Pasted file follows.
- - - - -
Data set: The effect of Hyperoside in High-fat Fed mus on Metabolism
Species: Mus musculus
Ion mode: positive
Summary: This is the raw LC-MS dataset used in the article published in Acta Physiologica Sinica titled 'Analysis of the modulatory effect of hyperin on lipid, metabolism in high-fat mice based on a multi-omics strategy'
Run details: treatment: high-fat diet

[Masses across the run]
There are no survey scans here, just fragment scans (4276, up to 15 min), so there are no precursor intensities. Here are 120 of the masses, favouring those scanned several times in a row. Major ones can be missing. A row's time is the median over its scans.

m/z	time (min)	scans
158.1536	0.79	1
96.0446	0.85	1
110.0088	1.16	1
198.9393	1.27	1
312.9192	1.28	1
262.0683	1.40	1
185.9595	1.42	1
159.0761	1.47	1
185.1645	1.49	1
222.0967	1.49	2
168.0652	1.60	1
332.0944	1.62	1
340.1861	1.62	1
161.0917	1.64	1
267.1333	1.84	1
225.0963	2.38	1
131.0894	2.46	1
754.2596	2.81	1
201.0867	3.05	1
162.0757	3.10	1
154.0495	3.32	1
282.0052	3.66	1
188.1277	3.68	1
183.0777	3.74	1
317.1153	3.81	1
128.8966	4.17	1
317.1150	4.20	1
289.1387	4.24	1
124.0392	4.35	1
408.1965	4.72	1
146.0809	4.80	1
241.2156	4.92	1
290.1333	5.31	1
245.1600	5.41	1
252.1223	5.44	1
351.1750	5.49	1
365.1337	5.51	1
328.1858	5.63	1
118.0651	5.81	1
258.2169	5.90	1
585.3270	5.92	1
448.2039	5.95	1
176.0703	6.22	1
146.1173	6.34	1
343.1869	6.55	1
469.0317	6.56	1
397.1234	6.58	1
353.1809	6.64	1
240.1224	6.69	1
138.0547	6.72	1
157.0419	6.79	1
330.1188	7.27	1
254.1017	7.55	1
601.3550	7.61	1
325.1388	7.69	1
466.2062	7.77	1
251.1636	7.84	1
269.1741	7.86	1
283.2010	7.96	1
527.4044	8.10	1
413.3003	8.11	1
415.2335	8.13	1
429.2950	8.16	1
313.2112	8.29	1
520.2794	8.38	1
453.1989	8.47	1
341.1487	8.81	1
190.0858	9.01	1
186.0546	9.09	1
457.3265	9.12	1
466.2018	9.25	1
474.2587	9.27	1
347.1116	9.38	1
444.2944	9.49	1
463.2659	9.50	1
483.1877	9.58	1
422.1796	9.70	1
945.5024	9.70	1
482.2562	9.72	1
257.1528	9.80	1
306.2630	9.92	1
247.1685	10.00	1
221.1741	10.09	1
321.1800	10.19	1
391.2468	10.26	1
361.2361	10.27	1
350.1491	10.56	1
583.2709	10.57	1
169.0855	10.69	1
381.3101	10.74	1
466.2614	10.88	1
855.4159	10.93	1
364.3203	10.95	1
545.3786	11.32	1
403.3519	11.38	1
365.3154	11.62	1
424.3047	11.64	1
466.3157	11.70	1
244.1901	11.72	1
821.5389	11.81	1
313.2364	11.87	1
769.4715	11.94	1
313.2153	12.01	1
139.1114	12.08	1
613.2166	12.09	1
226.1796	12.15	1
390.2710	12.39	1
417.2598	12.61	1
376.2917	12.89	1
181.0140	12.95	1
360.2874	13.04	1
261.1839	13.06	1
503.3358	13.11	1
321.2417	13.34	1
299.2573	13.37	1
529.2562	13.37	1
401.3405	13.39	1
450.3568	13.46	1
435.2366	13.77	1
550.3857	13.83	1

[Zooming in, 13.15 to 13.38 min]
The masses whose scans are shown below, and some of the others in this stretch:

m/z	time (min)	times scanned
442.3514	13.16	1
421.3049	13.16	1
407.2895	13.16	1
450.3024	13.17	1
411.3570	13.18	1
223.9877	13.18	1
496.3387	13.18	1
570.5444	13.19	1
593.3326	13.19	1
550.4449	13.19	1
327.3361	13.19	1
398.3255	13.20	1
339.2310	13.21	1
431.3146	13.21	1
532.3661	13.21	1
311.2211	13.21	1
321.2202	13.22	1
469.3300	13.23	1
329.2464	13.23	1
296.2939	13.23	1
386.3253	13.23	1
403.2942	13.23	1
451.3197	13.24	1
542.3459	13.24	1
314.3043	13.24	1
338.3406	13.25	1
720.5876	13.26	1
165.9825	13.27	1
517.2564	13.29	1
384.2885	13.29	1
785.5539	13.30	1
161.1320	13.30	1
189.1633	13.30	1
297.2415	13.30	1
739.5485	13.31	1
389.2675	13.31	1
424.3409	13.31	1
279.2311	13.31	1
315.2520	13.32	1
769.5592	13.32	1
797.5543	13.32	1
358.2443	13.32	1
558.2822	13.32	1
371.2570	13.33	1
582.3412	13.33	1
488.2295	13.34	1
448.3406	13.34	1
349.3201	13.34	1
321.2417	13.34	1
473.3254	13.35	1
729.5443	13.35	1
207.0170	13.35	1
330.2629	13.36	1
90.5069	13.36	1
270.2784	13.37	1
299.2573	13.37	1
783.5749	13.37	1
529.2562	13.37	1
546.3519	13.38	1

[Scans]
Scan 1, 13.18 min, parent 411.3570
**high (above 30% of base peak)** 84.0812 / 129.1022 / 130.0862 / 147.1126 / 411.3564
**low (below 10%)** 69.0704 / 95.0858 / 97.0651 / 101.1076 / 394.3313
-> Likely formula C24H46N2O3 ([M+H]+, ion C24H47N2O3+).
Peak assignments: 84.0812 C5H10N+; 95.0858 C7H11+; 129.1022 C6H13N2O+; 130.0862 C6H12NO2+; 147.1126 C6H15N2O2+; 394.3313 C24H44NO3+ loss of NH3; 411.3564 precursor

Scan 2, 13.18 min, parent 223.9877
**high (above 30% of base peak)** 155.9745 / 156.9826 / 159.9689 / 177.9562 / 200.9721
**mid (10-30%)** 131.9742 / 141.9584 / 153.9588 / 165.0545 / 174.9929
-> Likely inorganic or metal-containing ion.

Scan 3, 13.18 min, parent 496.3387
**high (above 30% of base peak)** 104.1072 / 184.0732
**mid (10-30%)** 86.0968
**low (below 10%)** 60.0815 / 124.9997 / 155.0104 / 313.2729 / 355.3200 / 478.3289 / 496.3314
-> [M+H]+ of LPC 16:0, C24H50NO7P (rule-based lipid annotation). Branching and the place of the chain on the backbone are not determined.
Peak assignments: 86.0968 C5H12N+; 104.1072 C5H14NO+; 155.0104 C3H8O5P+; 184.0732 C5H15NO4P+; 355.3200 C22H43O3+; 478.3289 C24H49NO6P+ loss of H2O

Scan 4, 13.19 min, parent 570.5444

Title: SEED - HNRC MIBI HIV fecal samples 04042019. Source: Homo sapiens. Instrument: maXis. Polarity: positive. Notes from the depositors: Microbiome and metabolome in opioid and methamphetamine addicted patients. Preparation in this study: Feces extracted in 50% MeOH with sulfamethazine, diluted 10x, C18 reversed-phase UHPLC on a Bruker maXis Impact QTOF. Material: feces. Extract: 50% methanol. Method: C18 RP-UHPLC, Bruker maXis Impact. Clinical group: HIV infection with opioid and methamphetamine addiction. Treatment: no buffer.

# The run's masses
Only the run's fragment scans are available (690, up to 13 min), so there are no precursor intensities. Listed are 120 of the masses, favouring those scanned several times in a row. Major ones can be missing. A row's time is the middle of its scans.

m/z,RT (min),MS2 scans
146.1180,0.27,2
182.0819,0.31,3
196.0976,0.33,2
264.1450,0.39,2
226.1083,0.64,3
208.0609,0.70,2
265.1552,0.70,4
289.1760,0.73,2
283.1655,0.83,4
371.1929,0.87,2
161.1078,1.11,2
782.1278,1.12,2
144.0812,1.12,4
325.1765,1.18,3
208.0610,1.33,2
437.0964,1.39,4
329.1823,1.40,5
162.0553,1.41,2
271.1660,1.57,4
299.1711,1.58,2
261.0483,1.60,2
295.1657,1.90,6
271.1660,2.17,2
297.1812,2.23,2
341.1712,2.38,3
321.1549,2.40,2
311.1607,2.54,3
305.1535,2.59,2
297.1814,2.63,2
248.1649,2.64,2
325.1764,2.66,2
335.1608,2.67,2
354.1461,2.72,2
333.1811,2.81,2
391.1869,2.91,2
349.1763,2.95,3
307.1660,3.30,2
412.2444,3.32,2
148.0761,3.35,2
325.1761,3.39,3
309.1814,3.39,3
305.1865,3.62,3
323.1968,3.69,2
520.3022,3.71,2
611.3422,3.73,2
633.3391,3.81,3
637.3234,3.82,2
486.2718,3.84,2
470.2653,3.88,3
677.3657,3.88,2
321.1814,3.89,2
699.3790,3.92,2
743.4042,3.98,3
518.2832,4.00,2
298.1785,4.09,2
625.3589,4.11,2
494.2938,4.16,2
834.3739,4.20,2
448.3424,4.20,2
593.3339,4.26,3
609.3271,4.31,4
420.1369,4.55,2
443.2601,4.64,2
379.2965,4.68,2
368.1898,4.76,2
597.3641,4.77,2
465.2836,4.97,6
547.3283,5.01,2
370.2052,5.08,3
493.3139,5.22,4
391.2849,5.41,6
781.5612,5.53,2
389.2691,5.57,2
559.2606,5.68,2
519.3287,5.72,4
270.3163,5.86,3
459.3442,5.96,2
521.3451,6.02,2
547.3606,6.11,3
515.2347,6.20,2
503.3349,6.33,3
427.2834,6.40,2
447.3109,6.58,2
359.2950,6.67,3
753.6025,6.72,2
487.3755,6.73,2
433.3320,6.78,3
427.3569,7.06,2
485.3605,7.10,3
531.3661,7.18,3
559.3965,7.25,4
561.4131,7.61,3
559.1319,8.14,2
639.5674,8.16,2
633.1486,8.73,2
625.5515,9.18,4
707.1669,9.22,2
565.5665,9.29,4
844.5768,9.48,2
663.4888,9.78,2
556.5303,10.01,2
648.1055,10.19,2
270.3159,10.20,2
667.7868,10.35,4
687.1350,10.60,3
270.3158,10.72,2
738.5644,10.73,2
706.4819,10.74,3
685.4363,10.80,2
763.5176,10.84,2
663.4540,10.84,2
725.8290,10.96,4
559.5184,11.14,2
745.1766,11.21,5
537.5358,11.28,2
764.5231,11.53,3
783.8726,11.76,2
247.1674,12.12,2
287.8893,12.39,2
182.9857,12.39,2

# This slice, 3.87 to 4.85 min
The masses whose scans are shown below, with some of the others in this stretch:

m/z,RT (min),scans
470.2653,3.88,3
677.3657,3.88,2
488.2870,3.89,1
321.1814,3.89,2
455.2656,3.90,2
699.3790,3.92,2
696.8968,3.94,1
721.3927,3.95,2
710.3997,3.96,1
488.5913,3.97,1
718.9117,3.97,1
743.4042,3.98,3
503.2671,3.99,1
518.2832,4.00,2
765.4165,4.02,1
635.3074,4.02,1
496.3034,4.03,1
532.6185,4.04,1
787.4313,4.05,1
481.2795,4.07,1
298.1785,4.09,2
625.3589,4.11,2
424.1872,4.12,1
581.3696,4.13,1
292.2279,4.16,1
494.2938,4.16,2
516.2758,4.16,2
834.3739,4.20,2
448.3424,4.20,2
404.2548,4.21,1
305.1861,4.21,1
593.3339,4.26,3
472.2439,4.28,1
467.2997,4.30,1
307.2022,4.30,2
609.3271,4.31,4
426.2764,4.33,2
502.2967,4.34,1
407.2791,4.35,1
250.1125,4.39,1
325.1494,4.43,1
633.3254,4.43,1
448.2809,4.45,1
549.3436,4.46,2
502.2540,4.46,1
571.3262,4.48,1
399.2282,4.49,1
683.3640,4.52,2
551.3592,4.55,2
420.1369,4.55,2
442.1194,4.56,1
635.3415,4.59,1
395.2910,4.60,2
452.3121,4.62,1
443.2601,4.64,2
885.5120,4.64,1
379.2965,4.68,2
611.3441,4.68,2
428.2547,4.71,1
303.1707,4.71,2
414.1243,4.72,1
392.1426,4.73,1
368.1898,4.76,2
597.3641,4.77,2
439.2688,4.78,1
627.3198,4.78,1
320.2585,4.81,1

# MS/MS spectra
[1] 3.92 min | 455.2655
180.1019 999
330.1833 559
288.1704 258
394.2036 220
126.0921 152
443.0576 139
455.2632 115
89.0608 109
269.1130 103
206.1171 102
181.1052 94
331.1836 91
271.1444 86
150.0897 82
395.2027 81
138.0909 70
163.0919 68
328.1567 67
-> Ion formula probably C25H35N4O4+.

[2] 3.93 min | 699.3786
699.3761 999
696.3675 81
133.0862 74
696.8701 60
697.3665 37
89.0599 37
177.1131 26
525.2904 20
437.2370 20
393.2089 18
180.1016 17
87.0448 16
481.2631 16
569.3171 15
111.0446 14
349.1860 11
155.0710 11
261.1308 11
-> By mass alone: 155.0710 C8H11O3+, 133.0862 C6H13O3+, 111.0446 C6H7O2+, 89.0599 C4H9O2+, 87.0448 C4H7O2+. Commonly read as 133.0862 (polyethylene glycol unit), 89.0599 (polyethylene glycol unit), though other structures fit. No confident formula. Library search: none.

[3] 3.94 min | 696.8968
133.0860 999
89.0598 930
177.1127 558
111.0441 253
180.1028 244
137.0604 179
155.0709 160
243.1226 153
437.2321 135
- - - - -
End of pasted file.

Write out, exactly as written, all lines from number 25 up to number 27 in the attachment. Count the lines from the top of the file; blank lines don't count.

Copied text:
131.0894	2.46	1
754.2596	2.81	1
201.0867	3.05	1